Case Study: Alaska: Evaluation Through Public Engagement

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The Alaska Department of Transportation and Public Facilities (ADOT) began in 1996 to redefine the agency's relationship to the public. This effort was inspired by Governor Tony Knowles who set a clear goal at the beginning of his term to improve public participation in the planning process. Through self-assessment, the ADOT determined that its communication was too oriented to public relations, which resulted in a one-way flow of information to the public. The Statewide Planning Division saw the requirement for proactive outreach to the public in the federal Intermodal Surface Transportation Efficiency Act as an opportunity to create a two-way communication process and better define the role of the public in agency decision making.

The ADOT faces unique challenges in engaging the public due to the long distances between population centers. The ADOT must support transportation needs for an area measuring more than 2500 miles east to west. Substantial areas of the state are roadless, making face-to-face meetings with a dispersed rural population truly challenging. Native Alaskan villages are not only physically isolated, but some tribal cultures use different styles of communication thanothers. With these obstacles to communication, ADOT Planning staff turned to the people of the state to help the agency identify the best means of creating an ongoing dialogue. They then organized and assessed the public input and used what they learned to develop a public involvement plan (PIP) that in turn has been applied to updating the state long-range transportation plan (Vision 2020) and to identifying projects for the State Transportation Improvement Program (STIP).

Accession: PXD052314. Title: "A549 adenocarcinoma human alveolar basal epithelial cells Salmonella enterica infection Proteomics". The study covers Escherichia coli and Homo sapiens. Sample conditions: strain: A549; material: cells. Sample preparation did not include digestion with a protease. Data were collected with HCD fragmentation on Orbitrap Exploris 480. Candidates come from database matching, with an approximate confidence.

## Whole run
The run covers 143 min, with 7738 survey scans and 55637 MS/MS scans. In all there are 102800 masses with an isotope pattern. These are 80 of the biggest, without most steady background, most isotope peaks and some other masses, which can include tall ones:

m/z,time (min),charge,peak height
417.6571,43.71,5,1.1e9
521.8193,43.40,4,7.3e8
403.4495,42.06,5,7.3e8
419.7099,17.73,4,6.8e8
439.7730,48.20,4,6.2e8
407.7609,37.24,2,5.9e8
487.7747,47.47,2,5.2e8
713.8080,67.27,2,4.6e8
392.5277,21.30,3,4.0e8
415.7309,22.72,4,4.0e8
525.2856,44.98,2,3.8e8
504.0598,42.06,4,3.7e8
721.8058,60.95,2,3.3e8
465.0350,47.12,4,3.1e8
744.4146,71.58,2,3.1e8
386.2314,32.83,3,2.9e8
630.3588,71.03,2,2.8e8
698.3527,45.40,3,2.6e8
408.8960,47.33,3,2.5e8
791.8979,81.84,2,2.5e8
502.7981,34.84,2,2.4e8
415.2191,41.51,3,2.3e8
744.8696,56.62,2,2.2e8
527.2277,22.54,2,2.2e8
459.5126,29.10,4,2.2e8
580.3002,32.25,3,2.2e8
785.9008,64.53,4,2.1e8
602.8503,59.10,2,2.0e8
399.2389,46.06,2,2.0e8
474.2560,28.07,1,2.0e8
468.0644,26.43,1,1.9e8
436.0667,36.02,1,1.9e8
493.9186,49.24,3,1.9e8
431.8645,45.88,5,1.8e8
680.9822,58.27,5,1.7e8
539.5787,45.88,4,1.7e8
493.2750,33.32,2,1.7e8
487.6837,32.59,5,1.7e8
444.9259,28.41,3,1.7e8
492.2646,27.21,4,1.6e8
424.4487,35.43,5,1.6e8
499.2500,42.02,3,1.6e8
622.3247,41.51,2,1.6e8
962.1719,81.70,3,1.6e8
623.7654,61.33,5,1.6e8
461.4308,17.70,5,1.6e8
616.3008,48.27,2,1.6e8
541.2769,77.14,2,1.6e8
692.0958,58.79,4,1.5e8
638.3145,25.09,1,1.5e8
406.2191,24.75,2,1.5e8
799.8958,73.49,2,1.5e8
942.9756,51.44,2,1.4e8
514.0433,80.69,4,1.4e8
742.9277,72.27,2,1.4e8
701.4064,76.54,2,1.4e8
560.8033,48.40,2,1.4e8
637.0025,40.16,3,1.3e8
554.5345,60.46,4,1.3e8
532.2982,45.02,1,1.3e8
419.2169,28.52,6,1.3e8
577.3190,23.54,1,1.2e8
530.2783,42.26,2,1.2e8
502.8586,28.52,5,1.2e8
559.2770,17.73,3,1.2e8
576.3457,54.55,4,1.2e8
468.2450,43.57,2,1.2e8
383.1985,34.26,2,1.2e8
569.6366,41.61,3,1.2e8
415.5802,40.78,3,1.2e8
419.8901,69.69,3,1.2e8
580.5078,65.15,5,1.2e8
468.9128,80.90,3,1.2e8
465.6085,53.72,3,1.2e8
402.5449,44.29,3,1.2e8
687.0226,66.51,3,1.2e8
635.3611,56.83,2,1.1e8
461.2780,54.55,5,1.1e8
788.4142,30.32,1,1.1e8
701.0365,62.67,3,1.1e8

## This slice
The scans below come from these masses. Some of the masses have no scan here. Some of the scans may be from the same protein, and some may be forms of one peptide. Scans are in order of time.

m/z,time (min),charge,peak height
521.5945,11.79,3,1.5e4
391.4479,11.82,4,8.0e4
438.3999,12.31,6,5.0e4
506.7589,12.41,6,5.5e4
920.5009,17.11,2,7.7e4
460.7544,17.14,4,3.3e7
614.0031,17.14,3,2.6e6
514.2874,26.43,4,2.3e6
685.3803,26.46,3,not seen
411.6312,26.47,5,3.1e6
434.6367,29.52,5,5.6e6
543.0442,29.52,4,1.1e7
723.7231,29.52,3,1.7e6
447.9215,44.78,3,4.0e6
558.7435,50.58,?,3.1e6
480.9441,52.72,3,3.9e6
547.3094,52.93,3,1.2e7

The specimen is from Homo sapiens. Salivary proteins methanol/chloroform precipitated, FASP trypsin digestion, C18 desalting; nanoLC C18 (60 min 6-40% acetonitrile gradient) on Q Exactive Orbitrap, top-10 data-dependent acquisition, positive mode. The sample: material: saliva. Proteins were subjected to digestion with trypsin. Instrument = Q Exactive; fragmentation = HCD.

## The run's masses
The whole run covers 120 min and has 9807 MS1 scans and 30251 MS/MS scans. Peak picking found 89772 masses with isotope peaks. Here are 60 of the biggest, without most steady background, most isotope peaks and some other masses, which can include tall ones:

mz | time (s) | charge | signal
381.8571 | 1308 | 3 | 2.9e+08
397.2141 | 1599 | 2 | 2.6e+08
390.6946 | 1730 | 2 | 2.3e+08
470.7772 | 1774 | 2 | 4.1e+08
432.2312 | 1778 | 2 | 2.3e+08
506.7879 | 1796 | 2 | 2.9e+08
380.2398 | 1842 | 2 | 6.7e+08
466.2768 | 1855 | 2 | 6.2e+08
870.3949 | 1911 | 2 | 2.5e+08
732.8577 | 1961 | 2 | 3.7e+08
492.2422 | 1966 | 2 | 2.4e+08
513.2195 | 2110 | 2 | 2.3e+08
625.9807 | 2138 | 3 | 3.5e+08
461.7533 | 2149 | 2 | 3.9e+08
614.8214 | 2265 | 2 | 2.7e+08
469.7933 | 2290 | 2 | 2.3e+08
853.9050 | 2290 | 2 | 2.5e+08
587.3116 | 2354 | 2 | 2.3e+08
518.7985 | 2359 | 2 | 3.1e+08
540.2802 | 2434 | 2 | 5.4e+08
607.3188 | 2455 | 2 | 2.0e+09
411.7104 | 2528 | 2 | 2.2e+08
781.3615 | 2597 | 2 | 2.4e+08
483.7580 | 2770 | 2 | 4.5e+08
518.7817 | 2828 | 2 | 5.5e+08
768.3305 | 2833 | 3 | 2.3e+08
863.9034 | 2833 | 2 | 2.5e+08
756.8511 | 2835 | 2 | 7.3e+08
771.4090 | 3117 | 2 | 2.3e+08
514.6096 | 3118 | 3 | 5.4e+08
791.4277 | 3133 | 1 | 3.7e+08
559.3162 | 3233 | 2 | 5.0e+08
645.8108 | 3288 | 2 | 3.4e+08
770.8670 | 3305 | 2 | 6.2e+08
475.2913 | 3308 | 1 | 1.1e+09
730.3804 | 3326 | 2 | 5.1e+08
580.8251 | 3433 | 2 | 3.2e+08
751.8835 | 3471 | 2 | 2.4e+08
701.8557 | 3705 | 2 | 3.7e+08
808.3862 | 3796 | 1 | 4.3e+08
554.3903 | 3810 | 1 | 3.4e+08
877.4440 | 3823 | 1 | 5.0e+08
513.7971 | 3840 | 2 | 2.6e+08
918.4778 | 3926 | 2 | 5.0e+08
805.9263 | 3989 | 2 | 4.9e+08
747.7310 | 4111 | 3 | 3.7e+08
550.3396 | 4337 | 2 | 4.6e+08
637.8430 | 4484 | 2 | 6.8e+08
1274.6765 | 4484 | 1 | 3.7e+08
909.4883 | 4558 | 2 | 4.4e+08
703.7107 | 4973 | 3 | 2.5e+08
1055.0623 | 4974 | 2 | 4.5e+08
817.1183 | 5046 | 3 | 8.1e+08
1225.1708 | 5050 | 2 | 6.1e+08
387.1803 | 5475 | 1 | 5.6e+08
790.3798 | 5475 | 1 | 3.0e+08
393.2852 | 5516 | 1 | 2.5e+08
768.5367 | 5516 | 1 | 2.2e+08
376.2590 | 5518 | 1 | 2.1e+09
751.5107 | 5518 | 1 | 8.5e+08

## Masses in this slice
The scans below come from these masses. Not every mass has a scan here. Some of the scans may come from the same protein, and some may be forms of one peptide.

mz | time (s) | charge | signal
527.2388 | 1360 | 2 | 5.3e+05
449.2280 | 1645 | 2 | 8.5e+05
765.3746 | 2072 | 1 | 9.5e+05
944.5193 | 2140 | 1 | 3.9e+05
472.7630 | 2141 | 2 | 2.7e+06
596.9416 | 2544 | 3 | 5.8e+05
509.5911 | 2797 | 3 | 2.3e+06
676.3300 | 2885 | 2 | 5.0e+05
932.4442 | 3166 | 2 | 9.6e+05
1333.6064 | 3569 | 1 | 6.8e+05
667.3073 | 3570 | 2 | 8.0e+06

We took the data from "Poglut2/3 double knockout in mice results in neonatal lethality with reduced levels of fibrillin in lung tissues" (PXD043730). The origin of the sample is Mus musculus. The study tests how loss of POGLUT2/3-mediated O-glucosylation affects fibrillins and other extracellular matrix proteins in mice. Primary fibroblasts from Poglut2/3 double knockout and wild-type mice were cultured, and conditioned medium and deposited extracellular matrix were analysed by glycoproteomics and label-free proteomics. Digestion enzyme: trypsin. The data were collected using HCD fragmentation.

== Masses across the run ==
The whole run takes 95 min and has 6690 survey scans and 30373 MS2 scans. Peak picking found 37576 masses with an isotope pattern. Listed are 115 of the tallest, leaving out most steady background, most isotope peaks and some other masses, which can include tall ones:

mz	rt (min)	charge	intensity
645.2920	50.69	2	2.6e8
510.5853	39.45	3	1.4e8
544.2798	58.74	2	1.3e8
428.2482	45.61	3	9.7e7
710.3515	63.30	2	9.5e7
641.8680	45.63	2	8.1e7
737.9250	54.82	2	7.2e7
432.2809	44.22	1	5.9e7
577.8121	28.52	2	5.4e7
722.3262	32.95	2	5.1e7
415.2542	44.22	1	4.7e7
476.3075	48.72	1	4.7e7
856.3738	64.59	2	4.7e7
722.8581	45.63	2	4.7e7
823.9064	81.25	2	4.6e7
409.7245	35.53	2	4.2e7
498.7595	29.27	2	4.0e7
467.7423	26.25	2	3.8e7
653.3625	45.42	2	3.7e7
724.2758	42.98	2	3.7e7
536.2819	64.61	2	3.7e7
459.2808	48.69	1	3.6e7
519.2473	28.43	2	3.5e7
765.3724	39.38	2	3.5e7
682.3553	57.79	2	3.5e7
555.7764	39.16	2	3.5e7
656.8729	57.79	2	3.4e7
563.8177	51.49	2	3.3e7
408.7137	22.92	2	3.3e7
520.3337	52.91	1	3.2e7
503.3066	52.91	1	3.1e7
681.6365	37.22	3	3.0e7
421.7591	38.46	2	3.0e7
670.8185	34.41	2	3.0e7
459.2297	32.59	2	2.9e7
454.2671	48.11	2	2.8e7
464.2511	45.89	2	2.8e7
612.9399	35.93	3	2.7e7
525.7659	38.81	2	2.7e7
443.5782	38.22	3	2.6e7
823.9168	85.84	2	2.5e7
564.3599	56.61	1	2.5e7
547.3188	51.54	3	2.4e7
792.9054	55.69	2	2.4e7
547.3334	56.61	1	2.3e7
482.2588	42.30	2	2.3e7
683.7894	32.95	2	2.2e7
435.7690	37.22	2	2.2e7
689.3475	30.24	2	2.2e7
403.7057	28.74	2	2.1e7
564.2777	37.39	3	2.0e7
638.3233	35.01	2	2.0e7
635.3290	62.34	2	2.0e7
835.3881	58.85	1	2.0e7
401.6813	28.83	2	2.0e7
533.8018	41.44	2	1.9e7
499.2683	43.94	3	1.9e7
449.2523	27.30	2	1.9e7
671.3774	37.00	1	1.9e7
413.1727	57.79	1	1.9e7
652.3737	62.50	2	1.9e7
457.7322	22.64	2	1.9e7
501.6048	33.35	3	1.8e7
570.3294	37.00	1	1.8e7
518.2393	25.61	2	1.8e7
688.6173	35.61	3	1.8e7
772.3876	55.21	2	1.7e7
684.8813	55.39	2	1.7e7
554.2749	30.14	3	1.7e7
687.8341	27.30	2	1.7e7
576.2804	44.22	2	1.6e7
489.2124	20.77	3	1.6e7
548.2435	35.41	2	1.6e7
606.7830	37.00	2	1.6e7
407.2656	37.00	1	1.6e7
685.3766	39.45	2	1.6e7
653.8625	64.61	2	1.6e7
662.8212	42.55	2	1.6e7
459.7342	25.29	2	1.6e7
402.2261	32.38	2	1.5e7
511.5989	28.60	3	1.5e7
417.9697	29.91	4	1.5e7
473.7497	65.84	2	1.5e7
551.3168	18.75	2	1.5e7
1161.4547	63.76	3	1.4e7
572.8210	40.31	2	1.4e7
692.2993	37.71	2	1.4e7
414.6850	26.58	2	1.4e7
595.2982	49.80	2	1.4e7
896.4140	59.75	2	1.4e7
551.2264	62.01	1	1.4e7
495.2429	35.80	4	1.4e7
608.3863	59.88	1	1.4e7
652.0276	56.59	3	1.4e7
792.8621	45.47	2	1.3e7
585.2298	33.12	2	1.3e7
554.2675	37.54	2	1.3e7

While the ADOT experience does not represent a formal evaluation process, it does illustrate the value of public input as an effective tool in evaluating public involvement practices. It also provides a useful example of continuous evaluation in the compilation of the PIP. At this time, however, the PIP defines a process that applies primarily to public involvement in planning and programming, not to project development.

Challenges of Engaging Alaska DOT's Public

Population Characteristics:

  • 2000 population - 626,000; 0.2% of US population
  • Population density - 1 person per square mile
  • 71% live in areas over 2,500 population
  • By race: 69.3% White; 15.6% Native Alaskan or American Indian; 4% Asian; .5% Pacific Islander; and 1.6 Other

Median Household Income:

$ 50,700 (est. 1998)

Land and Transportation Characteristics:

  • Total area of 615,230 square miles or 20% of US land area
  • Less than 20 percent of roads are paved
  • 16 times as many aircraft per capita as rest of US
  • Water ferry route structure of over 3500 miles

What Happened

Public Involvement Plan (PIP)